There are problems that need fixing.

But before we rush in with guns blazing claiming that we have the one, true, right answer to educational reform (revolution!) it's worth the time we take to seriously and slowly examine why we are making such bold claims and what is truly wrong with the system as it's composed today.

Monday, March 22, 2010

disappearing businesses.

Of the 4 Hollywood Videos in Albuquerque, 3 are having closing sales. There are only 2 Blockbusters left, both on the uber-westside, one that appears to be practically in Rio Rancho. This is a weird development, at least to me, because I remember when I was younger begging to go to the video store, and there always being one around. There was a Blockbuster just down the street from our house as kids, and there were even movie rental sections in most of the grocery stores.

I know this isn't a recent development, but, as I rent most all of my stuff from Netflix, I'm only now discovering it.

The benefits of Netflix and subscription-style services don't need me to extol them but it is fascinating to me to think about the domino effect that these sorts of shutterings can have on the community at large. The vanishing of rental-stores would seem at first glance to help out the mom and pop joints, but if big business rentals can't compete with Netflix, why would a local store? So we have the closing of both local and national level rental stores, which pushes already-established businesses to splinter even further. Big box stores like Wal-Mart obviously have the shelf space for everything, but stores like Hastings and Borders (even Barnes and Noble) which seemed, at least to me, in my childhood, to be primarily book stores (or music in the case of Hastings) now have to flood their floors with a variety of merchandise, some of which they know something about (presumably) and most of which they don't. They sell board games in Borders, movies in B&N and incense and posters at Hastings. Why? Because once people are in the store, businesses are trying to squeeze anything they can out of their customers. As previous markets evaporate, businesses that have been successful, even if only marginally so, try to shoehorn in as much of that evaporating model as they can, in at attempt to vacuum up any leftover crumbs.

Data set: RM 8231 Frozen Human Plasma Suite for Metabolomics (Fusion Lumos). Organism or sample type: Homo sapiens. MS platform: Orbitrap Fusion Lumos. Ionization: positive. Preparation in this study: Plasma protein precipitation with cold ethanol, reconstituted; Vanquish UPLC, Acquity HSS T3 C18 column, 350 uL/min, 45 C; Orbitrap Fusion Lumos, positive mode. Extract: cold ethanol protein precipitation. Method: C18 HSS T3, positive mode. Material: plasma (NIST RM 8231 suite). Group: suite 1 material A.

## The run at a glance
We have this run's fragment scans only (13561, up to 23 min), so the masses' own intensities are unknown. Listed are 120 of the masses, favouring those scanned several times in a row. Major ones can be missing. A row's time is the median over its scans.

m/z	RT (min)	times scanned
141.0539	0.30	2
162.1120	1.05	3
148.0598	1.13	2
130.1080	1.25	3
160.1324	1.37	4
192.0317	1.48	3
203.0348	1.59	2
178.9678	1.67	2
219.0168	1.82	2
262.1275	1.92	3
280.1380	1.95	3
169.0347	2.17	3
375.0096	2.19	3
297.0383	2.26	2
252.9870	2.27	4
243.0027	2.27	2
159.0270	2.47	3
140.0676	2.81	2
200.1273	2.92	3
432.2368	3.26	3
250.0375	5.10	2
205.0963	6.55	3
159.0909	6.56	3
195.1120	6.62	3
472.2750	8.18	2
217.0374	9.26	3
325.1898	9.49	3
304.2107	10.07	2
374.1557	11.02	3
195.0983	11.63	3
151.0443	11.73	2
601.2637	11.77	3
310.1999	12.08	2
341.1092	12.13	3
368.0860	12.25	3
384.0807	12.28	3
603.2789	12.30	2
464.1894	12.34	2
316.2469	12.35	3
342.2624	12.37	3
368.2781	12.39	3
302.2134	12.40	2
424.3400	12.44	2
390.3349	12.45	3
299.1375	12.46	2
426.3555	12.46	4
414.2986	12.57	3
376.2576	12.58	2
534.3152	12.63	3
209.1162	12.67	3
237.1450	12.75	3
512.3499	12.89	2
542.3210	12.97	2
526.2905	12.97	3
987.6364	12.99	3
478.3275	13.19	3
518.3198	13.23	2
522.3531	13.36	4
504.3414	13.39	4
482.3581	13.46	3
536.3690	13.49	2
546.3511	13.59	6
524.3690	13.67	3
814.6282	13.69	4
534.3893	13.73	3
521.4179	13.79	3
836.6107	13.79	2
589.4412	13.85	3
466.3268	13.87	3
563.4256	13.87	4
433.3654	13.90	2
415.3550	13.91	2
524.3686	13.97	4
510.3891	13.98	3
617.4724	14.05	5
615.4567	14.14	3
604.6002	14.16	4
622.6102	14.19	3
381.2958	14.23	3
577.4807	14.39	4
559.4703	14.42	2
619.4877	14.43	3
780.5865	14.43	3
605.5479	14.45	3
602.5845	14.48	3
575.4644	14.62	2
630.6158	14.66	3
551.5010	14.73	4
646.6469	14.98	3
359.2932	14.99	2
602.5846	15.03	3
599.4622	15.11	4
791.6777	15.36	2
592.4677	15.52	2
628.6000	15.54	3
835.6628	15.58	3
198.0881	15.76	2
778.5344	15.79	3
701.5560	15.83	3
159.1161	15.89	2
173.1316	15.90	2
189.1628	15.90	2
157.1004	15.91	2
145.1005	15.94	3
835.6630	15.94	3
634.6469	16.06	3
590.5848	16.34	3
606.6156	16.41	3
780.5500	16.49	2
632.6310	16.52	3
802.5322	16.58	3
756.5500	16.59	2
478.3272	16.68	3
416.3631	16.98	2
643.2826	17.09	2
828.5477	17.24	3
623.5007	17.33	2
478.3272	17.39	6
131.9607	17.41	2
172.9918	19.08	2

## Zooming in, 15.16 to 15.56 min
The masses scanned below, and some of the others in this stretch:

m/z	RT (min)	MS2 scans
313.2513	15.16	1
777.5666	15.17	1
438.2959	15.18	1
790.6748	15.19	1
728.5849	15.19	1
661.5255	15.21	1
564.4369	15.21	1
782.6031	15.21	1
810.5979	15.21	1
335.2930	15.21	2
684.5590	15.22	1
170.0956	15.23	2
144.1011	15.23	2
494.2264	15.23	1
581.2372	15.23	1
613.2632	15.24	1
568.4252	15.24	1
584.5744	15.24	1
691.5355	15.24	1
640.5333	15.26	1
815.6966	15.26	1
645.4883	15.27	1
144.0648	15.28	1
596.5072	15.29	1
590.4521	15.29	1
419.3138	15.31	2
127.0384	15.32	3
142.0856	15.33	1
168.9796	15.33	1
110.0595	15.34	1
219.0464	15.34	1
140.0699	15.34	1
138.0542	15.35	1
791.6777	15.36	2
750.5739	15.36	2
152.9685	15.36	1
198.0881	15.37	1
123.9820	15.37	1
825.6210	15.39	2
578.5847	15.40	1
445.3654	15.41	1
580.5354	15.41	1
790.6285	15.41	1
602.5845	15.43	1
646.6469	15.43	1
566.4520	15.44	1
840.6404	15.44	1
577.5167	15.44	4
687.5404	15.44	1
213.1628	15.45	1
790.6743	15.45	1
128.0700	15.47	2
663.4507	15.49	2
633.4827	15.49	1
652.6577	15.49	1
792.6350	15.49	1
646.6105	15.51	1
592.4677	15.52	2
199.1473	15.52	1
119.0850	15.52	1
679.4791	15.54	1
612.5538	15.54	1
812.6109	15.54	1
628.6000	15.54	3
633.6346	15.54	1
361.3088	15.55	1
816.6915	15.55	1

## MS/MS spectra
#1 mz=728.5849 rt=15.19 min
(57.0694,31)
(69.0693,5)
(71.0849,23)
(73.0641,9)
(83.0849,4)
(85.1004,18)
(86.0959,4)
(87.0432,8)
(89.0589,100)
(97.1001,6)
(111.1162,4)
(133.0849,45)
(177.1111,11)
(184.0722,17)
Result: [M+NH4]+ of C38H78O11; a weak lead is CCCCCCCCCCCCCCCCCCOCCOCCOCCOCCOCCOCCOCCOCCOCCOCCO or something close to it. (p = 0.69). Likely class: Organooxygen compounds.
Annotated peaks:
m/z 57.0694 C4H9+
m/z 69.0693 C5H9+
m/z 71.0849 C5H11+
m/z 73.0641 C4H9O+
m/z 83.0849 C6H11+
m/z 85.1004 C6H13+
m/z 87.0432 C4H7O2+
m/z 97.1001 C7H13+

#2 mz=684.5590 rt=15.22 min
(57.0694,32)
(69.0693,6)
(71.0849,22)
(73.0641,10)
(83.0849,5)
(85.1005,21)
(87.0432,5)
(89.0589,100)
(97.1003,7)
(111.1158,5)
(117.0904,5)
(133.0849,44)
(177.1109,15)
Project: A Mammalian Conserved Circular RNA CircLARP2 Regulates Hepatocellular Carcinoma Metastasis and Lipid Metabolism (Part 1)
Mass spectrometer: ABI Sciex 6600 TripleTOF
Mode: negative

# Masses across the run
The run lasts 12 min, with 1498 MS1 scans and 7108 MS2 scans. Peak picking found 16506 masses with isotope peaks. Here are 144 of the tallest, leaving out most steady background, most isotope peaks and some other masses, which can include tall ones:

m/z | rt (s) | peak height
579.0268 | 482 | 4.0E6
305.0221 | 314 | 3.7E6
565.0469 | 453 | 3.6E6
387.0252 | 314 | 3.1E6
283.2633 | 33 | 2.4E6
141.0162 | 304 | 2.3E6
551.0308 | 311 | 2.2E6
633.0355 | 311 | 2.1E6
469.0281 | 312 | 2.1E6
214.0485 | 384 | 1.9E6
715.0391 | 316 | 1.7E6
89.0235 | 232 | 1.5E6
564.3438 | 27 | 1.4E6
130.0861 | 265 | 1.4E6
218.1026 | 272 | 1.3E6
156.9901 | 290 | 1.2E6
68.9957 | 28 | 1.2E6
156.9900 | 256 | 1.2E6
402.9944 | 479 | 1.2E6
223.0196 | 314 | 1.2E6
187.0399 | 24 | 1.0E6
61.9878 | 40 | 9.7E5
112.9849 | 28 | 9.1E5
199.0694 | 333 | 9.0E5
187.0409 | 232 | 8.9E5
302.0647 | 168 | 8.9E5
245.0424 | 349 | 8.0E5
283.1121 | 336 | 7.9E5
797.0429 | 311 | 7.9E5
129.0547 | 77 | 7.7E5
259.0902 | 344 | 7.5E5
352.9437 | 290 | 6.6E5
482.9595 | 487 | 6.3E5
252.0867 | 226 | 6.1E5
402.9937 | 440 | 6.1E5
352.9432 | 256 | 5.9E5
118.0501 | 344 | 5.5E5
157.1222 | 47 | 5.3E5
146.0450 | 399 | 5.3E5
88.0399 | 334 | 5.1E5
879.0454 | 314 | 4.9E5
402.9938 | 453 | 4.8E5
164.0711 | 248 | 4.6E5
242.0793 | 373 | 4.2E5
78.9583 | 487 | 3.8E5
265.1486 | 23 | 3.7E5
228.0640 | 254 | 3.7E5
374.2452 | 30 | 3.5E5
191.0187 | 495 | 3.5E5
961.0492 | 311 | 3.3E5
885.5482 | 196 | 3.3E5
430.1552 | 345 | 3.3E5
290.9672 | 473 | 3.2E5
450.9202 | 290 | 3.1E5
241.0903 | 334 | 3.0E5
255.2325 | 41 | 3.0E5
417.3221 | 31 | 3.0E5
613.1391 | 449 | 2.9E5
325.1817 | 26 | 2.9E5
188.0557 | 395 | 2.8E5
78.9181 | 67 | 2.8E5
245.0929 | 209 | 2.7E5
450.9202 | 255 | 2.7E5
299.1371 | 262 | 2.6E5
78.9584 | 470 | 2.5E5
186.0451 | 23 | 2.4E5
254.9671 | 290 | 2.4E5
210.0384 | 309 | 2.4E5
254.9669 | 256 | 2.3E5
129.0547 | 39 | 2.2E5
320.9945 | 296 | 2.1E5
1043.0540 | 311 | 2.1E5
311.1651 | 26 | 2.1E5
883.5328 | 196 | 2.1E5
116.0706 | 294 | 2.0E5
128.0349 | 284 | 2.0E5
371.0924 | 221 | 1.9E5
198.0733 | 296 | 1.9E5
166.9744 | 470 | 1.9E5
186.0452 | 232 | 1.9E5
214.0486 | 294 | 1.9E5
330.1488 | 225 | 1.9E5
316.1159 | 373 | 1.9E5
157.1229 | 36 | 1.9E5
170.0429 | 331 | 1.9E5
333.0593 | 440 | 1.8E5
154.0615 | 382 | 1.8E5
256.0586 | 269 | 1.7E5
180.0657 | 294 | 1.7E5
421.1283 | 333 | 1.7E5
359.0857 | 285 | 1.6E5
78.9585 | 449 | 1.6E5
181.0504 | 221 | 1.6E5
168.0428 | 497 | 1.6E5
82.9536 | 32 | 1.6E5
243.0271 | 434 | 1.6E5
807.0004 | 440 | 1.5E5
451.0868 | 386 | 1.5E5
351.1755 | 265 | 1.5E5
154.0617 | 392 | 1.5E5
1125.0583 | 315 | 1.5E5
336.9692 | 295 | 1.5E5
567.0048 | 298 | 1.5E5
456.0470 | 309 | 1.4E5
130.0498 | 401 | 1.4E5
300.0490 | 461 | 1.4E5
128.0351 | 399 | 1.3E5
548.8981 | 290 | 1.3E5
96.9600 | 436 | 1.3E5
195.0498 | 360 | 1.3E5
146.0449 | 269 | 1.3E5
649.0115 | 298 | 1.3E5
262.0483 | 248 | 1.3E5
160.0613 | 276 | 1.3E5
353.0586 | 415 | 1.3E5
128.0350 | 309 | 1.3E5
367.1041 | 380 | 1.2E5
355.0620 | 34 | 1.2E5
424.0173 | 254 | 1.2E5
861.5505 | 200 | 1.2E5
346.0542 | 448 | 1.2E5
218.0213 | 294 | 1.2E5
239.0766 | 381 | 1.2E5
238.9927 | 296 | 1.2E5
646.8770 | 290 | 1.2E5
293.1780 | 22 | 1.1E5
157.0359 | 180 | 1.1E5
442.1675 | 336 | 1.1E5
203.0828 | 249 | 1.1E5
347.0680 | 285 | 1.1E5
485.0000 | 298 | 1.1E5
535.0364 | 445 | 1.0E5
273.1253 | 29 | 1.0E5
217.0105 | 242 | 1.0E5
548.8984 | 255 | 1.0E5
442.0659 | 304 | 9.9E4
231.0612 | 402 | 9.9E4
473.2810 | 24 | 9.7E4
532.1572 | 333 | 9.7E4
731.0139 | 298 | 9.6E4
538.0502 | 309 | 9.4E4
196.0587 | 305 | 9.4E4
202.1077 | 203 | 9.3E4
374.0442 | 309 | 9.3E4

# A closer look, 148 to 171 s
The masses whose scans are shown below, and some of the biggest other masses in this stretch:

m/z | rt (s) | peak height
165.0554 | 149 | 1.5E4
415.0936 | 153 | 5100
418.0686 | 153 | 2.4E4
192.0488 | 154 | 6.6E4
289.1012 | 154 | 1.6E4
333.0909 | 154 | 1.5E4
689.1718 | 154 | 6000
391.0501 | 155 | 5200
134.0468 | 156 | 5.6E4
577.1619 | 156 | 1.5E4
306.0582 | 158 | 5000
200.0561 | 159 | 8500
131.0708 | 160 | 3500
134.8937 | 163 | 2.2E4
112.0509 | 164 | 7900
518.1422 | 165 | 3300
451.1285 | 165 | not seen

It's not just that it seems to me, but this is quite obviously a failing model.

So what's to be done, then? Are we just to concede market space to the clear winners? Should everyone except Netflix stop renting movies, should everyone except Nike stop selling shoes? Clearly, this can't be. Competition has to exist, in order to help the market thrive. Or, at least, that's the theoretical answer. But in the world that we're living in, I can't help but look out and think that the real-world evidence isn't supporting that theoretical answer.